It was so successful I soon found myself unexpectedly invited to dozens of Camera Clubs and other organisations to present my ‘AV’s’ (Audio Visuals)! Now 90% of my photography is wildlife, not as a business, though I do sell my photographs from time to time, but for my own pleasure. I love the challenge, no photograph is ever the same, the locations can be stunning, I have been lucky enough to visit Kenya, South Africa, Canada, Turkey, Norway and France. No matter where you go there is often an opportunity to capture something whether it be big or small. As Aristotle said….

In all things of nature there is something of the marvellous

Peter Baker Composition

‘My’ advice to would-be wildlife photographers, (others may have additional advice)…

  • Buy a good camera, remembering that the lenses you use are the most important pieces of your kit, something I didn’t realise at first! The first DSLR I started with was a second-hand Canon camera, it came with a basic 50mm lens and I bought, again second hand, an older second-hand For more information visit Tamron telephoto lens. As I became more competent at using the kit and because I was getting keener to capture more challenging subjects I began trading in old for better and newer kit. You don’t need to spend a fortune but choosing well helps! I didn’t start out with Canon but after researching and taking price into consideration very quickly settled on Canon. Having done so I decided to only buy Canon, yes there were more affordable alternatives but I felt it worth waiting to buy Canon’s own, when I could afford it, as obviously they would compliment each other better, in my mind any way! I currently have two Canon DSLR’s, my lenses are all ‘L’ series, 100mm Macro, 16-35mm IS, 24-70mm IS, 100-400mm IS, 500mm f4 IS, 1.4X Extender. Three Canon flashguns as well as remote triggers and other bits and pieces. I do have a trail camera, not Canon, which I find useful when finding out what may or may not be in an area!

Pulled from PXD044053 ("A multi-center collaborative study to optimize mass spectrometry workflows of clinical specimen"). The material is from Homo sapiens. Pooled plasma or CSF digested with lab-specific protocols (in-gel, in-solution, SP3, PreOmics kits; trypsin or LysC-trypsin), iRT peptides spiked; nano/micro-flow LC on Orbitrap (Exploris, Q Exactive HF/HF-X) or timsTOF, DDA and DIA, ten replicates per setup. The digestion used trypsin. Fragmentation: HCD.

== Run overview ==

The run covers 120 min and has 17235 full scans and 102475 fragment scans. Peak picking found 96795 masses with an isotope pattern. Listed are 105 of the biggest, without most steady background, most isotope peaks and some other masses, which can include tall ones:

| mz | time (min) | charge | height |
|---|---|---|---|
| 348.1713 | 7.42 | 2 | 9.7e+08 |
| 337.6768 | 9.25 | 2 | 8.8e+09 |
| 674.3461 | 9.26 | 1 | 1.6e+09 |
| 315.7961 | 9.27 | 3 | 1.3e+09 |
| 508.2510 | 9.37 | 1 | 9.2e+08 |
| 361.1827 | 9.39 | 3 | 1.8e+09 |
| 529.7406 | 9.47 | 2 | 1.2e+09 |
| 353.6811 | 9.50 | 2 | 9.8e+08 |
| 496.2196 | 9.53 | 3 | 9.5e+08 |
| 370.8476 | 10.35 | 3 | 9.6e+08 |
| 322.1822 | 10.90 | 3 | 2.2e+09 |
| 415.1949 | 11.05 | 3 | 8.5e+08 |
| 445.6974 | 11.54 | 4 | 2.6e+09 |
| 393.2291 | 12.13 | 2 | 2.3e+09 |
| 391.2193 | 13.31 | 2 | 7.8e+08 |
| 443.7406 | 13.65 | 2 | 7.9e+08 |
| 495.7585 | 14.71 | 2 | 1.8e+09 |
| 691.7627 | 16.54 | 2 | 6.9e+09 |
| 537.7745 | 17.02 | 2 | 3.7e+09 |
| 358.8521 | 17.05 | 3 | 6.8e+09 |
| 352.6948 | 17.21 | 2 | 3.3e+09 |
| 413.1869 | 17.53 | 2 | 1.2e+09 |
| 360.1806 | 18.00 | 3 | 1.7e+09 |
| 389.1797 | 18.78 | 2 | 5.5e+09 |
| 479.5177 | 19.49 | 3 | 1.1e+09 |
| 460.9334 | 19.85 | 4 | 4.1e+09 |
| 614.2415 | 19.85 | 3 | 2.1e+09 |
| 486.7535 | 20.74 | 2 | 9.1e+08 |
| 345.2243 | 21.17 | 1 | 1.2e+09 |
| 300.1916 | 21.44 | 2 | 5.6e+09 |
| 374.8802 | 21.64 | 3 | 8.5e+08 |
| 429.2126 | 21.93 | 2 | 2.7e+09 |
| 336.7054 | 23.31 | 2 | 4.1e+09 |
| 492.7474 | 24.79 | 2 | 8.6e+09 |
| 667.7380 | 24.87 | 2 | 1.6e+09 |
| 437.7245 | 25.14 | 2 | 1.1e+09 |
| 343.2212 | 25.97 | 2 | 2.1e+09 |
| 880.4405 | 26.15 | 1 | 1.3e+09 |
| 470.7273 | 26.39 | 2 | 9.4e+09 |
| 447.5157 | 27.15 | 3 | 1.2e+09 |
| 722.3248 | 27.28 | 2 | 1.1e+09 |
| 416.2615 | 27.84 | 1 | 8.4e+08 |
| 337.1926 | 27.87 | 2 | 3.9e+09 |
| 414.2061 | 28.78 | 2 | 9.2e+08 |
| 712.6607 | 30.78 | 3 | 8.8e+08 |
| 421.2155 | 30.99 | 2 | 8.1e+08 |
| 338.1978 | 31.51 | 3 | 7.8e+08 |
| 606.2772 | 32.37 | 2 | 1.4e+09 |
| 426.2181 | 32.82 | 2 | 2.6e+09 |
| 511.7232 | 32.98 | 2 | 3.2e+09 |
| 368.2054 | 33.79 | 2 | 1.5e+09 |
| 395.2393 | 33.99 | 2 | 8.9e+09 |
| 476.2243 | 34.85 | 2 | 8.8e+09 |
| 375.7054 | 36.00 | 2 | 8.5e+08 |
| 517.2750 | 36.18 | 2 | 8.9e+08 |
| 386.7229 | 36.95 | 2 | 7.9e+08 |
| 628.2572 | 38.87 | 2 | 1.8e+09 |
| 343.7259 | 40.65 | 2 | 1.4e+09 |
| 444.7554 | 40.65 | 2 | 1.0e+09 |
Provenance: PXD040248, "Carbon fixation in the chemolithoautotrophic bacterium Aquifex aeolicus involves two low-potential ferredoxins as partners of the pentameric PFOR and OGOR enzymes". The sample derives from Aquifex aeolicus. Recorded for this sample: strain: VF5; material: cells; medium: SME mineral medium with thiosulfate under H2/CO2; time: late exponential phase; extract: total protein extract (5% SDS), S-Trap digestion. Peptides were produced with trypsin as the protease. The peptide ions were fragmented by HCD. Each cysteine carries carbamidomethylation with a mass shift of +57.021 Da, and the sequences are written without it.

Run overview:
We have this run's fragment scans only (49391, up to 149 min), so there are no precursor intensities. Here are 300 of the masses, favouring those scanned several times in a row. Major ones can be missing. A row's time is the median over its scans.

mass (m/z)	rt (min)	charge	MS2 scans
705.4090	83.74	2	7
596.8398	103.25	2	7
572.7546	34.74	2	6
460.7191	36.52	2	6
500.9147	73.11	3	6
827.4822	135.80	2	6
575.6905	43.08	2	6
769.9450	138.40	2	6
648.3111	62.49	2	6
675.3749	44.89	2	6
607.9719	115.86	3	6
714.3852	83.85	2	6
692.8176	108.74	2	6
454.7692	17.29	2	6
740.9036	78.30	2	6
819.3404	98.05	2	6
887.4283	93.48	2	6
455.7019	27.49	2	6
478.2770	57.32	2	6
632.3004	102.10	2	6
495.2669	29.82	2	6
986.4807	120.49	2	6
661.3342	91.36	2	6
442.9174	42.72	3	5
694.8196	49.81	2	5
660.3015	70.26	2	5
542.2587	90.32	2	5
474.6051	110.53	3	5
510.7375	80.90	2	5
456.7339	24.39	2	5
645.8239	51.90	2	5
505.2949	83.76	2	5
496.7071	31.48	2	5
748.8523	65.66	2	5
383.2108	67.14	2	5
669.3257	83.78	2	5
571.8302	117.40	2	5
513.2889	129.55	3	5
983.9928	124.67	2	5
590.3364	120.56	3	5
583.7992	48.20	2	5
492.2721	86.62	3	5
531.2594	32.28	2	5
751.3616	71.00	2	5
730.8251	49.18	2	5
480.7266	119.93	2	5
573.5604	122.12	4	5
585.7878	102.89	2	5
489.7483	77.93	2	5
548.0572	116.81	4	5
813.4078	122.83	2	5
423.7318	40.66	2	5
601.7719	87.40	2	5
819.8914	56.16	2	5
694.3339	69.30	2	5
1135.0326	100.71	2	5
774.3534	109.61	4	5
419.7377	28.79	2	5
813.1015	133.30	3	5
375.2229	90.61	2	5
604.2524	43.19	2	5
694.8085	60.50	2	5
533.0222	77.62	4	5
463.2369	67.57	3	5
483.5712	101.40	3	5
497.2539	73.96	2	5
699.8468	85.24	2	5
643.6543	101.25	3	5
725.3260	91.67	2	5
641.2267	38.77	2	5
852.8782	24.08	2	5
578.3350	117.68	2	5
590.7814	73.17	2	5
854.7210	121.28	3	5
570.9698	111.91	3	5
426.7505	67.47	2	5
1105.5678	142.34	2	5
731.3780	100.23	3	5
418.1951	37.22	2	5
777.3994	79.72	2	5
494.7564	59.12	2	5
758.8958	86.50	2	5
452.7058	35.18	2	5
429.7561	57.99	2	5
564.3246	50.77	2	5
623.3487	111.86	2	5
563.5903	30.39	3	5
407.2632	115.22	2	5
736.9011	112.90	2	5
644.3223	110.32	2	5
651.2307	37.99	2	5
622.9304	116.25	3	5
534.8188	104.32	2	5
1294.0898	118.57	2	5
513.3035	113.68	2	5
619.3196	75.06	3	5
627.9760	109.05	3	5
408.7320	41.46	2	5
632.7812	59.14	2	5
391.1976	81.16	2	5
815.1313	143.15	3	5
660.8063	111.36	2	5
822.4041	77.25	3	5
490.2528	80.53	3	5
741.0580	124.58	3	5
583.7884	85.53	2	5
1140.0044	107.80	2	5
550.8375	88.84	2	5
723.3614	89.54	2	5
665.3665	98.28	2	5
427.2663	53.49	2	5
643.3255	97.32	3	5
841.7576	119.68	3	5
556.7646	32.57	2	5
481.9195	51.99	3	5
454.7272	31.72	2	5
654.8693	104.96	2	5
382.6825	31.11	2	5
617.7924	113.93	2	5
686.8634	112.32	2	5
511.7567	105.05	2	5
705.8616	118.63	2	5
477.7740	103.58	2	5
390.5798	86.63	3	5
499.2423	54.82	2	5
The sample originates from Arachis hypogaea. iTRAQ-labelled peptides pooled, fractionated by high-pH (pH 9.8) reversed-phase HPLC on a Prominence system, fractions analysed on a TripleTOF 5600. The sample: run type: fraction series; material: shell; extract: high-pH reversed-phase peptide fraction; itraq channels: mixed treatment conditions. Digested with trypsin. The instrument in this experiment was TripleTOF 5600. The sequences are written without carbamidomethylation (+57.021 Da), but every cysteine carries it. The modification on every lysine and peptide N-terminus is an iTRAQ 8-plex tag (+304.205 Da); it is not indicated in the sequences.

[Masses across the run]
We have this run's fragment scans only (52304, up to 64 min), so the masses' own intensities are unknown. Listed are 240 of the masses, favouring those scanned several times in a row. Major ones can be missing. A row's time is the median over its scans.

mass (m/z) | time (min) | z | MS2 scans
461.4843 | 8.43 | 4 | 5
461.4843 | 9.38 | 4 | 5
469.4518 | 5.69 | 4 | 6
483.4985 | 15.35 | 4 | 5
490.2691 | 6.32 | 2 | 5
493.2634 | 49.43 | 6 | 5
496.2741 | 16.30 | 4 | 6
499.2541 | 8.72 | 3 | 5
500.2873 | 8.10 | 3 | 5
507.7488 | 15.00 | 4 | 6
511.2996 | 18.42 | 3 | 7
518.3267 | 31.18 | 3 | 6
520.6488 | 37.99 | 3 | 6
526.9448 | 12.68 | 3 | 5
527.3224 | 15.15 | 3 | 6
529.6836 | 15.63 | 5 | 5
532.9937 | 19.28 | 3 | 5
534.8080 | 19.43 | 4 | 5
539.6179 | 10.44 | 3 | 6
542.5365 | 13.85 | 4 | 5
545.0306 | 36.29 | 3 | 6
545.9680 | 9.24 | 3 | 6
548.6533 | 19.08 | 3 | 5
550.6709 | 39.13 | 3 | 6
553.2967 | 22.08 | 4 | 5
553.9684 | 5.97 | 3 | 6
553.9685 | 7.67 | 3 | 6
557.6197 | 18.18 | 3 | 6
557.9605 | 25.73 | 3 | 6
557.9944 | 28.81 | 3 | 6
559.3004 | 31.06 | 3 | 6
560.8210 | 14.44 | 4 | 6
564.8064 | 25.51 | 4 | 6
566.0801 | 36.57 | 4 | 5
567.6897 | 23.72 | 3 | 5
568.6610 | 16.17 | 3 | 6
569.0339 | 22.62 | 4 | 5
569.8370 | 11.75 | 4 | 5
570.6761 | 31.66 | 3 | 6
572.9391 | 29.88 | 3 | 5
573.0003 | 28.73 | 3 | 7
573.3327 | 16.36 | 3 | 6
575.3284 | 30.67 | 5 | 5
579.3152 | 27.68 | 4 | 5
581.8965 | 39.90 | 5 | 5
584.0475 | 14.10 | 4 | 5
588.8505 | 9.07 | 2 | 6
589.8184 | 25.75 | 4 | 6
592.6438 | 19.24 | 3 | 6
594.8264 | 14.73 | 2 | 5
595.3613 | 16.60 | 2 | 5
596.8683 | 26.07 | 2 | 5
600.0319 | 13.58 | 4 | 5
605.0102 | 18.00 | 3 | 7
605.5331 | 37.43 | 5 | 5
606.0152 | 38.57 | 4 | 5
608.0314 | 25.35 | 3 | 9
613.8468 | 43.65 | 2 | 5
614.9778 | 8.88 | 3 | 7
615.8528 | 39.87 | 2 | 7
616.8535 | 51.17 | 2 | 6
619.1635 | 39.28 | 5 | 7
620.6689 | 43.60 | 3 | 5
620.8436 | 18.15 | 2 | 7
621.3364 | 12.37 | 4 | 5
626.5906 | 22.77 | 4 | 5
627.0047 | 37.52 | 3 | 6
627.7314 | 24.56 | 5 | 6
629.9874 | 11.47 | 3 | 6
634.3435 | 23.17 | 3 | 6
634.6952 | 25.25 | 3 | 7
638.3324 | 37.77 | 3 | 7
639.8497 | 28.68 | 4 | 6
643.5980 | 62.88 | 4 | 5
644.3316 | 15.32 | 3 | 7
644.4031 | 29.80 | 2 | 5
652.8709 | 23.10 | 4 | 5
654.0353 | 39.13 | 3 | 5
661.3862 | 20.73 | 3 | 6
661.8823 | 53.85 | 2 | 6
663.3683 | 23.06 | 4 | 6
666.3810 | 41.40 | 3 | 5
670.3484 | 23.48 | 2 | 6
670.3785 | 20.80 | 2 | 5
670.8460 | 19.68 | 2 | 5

• Learn how to use your camera properly. ‘Auto’ is useful to get you started but my advice would be to move on to ‘Manual’ and have total control. A stable tripod is another essential.
  • Binoculars are very useful. Most wildlife have senses far greater than ours and finding where they are before they notice you is obviously an advantage!
  • Wear appropriate ‘quiet’ clothing; clothes that don’t rustle or stand out in your environment, learn to blend in.
  • Practice practice practice! Your garden or local park are good places to start. Local zoos provide a variety of subjects and varied conditions in a reasonably accessible area. From very early on I spent many hours in them!
  • If you are not going to take a serious Photography Course, or even if you are, join a Camera Club. Learn from other, more experienced photographers, it isn’t a bad way to start.
  • Although I try to capture what I see some post processing could be necessary, I do very little though, mostly positional and the odd tweaks. I bring the Raw images into Lightroom and finish in Photoshop.

Study your subject, know what to expect and learn field-craft. Often finding a spot where you know your subject visits and sitting quietly brings dividends; mobile hides can be useful too. Above all ‘Stealth, Patience and Persistence…and even more Patience!